Anne Archibald peridot.faceted@gmail....
Mon Oct 6 21:23:32 CDT 2008

```2008/10/6 Dan Murphy <chiefmurph@hotmail.com>:
> Thanks for the clear explanation, Anne. If I understand the second take-home
> lesson -- feed integrators unity-order quantities -- then instead of calling
> I should scale my function f so that my call looks more like
> Was that what you meant?

Yes, though with the particular function you used - exp(x) - you then
have the problem of exceedingly rapid changes within the region of
integration. If what you actually wanted was to integrate from
-infinity to zero, then you might do better to rescale your x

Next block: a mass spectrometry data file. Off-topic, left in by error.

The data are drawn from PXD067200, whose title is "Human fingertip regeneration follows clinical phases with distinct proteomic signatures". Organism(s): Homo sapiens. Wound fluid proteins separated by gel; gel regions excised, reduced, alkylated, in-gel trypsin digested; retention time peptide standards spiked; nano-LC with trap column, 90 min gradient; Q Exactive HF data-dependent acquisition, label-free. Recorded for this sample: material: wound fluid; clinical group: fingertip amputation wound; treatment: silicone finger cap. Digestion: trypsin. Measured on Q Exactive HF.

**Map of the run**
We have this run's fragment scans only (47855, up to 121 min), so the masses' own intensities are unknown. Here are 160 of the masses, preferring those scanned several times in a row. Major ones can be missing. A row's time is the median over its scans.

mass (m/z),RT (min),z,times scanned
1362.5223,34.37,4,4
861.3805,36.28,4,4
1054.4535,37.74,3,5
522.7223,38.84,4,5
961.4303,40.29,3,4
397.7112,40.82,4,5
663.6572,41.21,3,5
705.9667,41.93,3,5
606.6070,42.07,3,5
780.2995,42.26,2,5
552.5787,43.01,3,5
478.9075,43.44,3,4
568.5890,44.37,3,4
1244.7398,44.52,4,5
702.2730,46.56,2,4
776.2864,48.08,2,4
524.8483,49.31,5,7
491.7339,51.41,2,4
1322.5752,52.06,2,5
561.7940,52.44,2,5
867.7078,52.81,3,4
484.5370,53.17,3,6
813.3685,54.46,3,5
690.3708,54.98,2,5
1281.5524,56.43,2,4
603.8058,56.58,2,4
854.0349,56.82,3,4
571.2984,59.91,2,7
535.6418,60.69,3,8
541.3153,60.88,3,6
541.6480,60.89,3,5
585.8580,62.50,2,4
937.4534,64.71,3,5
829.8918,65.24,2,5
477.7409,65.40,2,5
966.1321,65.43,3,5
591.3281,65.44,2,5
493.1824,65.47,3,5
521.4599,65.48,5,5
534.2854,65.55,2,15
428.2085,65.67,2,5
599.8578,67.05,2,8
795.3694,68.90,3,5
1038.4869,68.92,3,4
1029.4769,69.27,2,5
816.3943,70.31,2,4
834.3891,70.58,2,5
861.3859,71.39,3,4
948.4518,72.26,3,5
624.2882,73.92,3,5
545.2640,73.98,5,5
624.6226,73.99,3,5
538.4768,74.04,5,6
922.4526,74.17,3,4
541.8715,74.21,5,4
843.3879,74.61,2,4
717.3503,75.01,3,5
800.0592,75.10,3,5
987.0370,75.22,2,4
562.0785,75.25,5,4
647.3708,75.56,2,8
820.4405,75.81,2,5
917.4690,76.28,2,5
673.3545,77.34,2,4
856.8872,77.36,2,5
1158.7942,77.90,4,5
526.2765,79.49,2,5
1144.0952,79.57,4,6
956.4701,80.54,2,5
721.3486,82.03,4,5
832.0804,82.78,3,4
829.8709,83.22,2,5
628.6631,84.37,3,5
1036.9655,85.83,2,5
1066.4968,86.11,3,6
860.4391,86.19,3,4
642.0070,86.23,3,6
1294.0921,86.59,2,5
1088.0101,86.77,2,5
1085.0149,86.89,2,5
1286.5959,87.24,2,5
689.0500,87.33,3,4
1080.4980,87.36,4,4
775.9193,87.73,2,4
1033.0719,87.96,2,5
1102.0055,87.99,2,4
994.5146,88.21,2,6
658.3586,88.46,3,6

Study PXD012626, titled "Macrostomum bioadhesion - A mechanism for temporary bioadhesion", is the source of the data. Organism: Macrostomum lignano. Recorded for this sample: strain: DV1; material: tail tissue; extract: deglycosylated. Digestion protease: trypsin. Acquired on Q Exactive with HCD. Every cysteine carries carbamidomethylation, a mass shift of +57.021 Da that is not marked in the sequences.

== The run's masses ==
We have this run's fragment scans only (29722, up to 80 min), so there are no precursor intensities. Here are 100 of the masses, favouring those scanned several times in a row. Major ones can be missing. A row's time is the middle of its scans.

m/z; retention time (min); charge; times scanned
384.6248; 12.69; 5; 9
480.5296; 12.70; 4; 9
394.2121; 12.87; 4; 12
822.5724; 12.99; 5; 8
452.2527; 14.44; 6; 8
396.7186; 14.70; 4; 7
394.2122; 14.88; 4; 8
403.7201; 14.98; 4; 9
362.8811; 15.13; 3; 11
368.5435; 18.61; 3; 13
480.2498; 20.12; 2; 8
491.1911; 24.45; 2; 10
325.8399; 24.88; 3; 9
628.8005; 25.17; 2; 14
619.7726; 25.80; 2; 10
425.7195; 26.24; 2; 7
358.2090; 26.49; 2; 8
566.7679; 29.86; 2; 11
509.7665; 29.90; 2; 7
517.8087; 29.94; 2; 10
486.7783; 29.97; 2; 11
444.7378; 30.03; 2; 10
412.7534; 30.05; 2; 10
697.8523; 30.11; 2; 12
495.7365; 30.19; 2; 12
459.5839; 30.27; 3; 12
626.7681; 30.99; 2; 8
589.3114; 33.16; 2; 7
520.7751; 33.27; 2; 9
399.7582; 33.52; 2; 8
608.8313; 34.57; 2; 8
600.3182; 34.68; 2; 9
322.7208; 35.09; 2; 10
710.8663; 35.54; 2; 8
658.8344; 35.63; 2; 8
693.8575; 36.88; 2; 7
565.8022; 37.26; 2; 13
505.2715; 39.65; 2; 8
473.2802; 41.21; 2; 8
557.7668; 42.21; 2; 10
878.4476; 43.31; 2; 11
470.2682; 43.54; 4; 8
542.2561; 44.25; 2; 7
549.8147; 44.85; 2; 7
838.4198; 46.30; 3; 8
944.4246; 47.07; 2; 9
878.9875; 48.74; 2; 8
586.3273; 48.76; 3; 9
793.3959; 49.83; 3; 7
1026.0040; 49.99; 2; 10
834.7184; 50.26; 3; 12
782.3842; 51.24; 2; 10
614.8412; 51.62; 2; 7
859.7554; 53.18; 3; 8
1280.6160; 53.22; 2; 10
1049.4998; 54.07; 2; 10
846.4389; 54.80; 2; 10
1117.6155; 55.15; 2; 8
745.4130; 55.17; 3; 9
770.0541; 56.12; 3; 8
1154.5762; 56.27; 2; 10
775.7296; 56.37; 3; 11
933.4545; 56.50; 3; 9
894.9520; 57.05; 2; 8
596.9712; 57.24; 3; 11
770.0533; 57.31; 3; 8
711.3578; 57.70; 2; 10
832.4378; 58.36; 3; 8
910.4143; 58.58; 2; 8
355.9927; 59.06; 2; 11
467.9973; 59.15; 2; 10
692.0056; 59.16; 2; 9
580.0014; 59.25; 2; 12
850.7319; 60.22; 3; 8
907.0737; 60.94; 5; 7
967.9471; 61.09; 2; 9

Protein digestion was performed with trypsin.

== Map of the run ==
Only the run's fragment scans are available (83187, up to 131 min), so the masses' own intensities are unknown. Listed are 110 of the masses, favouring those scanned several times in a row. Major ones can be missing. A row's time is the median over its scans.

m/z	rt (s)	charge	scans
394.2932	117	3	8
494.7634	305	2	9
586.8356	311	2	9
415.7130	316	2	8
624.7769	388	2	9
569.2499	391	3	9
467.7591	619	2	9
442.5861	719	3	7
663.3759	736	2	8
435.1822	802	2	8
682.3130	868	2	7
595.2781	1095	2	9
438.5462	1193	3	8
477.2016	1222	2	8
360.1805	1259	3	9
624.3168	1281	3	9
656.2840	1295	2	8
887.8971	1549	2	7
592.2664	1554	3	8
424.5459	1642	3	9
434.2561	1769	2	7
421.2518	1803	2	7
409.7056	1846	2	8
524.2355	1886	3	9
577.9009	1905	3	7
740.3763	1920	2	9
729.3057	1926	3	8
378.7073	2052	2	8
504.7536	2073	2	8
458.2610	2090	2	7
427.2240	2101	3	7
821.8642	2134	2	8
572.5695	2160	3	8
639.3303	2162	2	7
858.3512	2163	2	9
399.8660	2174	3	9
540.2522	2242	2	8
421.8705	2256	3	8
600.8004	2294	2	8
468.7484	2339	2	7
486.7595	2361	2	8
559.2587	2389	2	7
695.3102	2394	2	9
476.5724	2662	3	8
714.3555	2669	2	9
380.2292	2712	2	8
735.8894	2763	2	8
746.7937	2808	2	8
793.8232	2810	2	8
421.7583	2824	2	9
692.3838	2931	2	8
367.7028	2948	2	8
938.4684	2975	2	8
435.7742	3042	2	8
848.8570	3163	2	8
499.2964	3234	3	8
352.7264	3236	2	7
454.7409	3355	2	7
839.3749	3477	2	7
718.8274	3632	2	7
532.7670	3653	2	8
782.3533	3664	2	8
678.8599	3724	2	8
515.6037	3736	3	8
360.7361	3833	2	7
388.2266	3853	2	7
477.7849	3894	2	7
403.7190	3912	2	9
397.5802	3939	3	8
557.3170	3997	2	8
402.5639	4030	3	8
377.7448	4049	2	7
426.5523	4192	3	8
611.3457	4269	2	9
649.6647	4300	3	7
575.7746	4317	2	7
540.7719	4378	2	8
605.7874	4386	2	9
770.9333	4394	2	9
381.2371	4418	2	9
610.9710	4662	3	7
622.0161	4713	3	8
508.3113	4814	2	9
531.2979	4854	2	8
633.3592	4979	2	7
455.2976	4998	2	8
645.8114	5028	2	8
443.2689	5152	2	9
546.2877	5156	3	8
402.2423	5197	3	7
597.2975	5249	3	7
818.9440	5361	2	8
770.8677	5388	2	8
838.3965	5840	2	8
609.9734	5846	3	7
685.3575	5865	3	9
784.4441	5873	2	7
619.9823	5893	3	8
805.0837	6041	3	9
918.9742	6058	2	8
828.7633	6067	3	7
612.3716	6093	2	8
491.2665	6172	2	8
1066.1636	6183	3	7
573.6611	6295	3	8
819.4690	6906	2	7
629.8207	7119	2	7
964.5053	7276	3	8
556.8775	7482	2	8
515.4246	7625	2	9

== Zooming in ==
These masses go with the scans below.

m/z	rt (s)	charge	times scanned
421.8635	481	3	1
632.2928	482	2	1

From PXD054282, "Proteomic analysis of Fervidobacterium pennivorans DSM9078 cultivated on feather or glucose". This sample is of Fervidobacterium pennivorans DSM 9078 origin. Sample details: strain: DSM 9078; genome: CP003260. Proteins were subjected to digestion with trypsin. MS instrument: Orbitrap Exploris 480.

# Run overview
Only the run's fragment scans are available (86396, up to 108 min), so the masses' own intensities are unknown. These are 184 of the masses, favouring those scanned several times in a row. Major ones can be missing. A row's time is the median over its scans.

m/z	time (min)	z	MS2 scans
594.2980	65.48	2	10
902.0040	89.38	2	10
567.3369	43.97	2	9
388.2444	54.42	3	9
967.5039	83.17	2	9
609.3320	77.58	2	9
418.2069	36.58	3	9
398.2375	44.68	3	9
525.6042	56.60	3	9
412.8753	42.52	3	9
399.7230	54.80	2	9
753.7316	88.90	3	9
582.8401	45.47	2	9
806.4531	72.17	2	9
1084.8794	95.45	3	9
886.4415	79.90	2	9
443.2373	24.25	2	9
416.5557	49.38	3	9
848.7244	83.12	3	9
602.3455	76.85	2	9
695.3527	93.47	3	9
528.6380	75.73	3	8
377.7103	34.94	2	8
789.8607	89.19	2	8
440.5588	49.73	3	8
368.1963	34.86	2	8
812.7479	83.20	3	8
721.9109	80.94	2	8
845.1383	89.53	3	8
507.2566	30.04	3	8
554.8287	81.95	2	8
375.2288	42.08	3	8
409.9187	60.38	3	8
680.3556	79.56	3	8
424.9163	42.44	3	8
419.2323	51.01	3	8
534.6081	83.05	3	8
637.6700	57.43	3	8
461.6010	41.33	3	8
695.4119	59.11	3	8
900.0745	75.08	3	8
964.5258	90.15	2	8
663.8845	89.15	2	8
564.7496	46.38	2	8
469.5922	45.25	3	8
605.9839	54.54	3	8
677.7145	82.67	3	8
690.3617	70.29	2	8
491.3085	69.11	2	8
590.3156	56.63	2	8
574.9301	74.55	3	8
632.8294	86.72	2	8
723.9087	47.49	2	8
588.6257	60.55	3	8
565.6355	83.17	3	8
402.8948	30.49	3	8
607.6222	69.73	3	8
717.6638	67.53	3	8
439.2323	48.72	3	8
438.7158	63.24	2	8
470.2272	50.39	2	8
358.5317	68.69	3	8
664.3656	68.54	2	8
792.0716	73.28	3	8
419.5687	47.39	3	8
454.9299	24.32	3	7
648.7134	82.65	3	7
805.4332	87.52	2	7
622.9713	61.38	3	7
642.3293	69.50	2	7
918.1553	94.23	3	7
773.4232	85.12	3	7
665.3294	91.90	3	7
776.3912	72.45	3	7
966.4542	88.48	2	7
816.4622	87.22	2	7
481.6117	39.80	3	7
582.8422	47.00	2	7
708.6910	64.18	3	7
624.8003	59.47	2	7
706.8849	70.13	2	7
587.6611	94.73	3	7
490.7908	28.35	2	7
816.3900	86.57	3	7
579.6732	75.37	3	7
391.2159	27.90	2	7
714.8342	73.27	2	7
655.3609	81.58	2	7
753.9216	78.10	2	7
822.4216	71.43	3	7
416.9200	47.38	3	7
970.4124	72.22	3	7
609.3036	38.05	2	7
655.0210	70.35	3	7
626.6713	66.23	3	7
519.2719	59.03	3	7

coordinate nonlinearly, say by x' = 1/(1-x) so that the integration
becomes one from zero to one without a sharp edge near one side.

A further take-home lesson is that Gaussian quadrature is extremely
efficient for functions that behave like high-order polynomials -
which exp(x) does on small intervals but not on large intervals.
However, you can use customized Gaussian quadrature based on a
different set of polynomials to integrate functions that look like a
polynomial times a weight factor.

> Also, when you say "scipy.optimize.quad is a little more general-purpose"
> did you mean "scipy.integrate.quad"? Indeed, the call